Trickster follows Jared (Joel Oulette), an Indigenous teen who lives his life from one disaster to the next. Whether he’s dealing with his wild-child mother (Crystle Lightning) or supporting his father (Craig Lauzon), Jared struggles to get through the day, especially financially. When his part-time job selling drugs comes to an end, he feels lost within his own unstable, yet familiar, life. After he meets a mysterious stranger, Jared’s world is shaken as he begins to see talking ravens and doppelgangers. At first, Jared is able to write them off as wild, drug-induced hallucinations. However, as he explores the meaning of his visions, Jared soon discovers that the answer may lie in a tradition that he has long ignored.
Directed by Michelle Latimer (ALIAS), Trickster is a dark and mysterious ride through mythology as it collides with the modern era. While the series falls neatly into the ‘supernatural sub-genre’, Trickster‘s style and celebration of Indigenous culture keep the series fresh and engaging. Through her use of colour and tone, Latimer visually interweaves the mundane with the mystical, seemlessly blending the interaction between them. Featuring solid work by its entire cast, the series also crafts some truly unique characters that bring the world to life. (Crystle Lightning, in particular, is an absolute joy to watch as Jared’s free-wheeling but loving mother.)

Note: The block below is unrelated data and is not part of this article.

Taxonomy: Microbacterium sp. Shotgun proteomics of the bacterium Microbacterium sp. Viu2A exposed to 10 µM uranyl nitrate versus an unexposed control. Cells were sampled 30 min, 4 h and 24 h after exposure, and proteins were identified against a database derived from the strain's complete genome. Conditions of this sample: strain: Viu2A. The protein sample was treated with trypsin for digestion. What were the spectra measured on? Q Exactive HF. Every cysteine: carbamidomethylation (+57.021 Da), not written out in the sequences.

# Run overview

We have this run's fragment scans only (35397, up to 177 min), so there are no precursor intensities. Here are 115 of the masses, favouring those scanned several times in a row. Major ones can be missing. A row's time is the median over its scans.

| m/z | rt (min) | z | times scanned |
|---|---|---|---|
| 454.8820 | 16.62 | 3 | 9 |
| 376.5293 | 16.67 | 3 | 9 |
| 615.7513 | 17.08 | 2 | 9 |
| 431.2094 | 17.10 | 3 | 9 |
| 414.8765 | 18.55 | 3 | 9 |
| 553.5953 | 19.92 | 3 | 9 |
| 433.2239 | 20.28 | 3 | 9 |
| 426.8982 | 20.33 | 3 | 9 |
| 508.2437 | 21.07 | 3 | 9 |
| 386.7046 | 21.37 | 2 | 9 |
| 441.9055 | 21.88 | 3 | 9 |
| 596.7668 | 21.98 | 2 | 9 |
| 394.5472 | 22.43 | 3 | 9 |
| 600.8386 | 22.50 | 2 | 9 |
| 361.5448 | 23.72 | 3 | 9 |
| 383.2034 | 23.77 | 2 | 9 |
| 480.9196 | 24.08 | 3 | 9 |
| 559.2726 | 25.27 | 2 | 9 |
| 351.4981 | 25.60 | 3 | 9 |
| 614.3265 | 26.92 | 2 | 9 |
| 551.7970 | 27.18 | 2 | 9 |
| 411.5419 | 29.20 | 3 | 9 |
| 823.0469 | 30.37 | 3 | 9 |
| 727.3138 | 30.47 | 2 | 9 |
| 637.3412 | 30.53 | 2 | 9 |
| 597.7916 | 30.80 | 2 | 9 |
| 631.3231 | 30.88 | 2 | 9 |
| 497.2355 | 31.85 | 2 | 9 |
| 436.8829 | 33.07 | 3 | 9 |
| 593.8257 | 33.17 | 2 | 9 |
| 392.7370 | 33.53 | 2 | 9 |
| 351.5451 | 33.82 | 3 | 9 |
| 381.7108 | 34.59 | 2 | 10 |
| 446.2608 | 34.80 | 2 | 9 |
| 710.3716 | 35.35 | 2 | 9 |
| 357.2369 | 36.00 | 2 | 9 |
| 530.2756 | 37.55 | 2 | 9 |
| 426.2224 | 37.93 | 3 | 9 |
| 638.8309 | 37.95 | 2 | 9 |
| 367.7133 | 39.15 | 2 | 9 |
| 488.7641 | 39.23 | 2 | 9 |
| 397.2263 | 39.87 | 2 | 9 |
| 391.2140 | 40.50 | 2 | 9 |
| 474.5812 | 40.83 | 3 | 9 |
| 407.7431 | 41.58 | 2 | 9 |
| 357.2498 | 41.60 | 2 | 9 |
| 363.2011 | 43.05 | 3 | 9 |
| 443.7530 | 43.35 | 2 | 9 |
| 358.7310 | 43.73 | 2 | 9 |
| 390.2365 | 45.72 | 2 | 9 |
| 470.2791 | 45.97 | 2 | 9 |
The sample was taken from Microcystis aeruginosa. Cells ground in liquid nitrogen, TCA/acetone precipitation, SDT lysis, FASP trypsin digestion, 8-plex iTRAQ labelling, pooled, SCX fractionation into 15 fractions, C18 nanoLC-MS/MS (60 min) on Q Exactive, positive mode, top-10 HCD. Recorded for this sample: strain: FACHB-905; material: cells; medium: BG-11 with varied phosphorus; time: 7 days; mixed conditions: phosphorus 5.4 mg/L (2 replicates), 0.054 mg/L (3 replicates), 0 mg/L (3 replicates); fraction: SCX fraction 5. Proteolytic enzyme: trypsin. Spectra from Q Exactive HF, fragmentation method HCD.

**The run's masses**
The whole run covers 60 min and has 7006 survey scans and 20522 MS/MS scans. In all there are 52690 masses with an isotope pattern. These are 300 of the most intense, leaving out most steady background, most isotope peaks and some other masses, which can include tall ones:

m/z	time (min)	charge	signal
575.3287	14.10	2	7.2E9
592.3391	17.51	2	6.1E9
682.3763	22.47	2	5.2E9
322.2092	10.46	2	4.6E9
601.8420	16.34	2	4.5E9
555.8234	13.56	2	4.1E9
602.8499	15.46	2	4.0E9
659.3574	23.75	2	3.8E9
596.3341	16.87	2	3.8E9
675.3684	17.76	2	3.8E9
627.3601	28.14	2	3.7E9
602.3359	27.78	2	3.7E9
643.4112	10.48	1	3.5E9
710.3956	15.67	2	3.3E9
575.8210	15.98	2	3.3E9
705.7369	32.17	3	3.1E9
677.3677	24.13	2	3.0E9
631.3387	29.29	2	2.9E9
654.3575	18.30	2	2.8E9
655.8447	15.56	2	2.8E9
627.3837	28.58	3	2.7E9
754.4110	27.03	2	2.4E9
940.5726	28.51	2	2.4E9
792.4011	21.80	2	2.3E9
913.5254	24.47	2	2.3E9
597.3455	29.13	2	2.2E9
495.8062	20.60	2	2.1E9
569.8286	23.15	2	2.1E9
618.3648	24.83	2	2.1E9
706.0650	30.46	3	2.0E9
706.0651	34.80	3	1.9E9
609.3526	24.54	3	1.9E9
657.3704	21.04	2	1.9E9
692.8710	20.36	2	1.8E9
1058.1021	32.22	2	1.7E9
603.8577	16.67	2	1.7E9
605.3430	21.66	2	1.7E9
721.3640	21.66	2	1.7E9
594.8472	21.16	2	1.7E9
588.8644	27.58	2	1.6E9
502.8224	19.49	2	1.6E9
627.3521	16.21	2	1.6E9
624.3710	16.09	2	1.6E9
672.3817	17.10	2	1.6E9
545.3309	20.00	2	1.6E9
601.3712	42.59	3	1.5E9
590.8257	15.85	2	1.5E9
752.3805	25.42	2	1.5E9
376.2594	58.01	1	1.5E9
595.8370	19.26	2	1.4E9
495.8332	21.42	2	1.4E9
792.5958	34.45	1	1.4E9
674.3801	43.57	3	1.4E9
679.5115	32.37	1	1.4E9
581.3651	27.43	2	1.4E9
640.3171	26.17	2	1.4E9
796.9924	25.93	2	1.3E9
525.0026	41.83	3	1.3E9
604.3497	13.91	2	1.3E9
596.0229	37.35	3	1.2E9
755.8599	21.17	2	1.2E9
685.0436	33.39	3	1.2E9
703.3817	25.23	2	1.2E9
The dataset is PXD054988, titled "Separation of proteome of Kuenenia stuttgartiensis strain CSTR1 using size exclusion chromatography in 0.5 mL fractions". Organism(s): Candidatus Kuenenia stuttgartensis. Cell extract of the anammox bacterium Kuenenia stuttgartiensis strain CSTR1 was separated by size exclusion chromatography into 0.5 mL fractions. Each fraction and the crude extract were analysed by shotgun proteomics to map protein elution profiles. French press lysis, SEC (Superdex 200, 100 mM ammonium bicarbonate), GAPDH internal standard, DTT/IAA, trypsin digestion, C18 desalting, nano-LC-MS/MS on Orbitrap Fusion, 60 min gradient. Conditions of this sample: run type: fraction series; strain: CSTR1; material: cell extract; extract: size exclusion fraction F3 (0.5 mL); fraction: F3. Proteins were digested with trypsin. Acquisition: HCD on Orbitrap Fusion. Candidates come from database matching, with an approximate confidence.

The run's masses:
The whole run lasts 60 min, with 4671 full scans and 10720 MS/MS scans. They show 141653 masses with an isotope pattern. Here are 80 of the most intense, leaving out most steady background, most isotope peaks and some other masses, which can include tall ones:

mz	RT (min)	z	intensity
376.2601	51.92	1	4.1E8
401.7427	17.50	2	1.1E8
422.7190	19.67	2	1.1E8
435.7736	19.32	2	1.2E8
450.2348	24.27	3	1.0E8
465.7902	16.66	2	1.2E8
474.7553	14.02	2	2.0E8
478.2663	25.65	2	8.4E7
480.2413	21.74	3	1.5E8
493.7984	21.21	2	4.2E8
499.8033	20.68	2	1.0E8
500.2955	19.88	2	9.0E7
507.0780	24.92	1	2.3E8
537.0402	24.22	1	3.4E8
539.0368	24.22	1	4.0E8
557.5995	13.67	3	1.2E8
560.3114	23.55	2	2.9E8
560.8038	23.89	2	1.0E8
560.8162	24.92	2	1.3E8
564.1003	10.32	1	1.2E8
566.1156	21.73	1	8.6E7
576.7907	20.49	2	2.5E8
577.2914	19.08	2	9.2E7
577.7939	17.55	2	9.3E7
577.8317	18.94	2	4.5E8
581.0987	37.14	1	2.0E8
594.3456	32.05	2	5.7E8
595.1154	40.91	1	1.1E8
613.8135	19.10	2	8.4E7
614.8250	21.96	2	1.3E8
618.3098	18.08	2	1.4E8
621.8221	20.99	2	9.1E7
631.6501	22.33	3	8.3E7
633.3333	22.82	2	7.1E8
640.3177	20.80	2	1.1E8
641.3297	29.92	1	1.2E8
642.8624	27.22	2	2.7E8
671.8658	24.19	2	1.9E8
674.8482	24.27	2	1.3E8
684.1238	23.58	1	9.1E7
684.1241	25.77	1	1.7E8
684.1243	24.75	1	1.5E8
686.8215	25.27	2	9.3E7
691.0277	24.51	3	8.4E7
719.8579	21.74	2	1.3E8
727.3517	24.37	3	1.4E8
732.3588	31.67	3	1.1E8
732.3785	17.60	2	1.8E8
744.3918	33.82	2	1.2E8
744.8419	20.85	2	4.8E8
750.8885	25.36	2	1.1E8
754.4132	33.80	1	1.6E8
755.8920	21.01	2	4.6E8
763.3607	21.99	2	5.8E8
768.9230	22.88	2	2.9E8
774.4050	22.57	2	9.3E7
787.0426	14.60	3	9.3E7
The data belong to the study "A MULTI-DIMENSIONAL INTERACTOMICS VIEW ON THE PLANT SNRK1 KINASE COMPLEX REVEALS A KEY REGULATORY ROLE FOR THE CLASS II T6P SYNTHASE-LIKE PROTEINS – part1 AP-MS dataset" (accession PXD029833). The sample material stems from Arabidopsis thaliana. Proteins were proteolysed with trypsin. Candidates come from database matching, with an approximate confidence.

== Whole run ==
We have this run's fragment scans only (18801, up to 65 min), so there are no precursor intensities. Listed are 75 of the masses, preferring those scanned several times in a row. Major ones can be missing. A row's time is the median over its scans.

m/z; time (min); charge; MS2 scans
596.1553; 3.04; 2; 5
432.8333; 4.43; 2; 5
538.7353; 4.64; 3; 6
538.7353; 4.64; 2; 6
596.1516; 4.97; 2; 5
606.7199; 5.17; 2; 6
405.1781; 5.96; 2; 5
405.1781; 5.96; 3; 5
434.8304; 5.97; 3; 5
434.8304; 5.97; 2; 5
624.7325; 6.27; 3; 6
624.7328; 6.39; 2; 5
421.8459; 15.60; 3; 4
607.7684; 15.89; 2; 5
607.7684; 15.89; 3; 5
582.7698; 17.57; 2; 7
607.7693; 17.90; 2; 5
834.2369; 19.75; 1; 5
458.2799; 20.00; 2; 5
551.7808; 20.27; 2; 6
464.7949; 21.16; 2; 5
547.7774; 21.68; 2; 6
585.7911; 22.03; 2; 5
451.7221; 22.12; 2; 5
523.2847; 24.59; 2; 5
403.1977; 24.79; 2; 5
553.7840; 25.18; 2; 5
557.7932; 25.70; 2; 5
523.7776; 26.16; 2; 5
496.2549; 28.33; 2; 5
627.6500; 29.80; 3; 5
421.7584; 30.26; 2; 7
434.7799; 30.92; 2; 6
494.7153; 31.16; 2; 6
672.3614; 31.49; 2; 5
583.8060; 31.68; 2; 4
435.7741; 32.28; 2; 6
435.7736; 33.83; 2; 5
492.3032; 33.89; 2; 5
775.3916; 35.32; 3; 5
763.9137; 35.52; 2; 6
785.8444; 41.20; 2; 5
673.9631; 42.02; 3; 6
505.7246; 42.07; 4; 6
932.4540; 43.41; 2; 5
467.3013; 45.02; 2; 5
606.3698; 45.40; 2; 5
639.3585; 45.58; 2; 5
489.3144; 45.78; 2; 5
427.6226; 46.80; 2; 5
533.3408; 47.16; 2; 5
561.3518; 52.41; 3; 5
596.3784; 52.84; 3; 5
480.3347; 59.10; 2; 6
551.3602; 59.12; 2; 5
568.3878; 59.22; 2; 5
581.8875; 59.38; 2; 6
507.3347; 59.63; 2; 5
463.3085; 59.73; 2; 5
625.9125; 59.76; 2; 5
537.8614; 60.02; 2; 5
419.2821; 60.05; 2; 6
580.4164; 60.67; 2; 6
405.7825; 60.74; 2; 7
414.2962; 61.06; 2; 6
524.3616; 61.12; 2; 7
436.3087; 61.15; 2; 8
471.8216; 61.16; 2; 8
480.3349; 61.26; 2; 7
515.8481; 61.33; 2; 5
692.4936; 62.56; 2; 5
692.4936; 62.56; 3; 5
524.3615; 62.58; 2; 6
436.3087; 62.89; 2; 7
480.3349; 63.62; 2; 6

In this way, Latimer has created a world that intrigues as well as challenges. Fun and mysterious, Trickster is an entertaining ride that draws you in through its premise but entices you to stay through its strong characters and storytelling. What’s more, while it thrives in its celebration of Indigenous traditions and folklore, it also serves as a humbling reminder of what can be lost when we misjudge our own place within the universe.
Trickster is currently streaming on the TIFF Bell Digital Theatre during the Toronto International Film Festival and premieres on CBC on Wednesday, October 7th, 2020 at 9:00pm.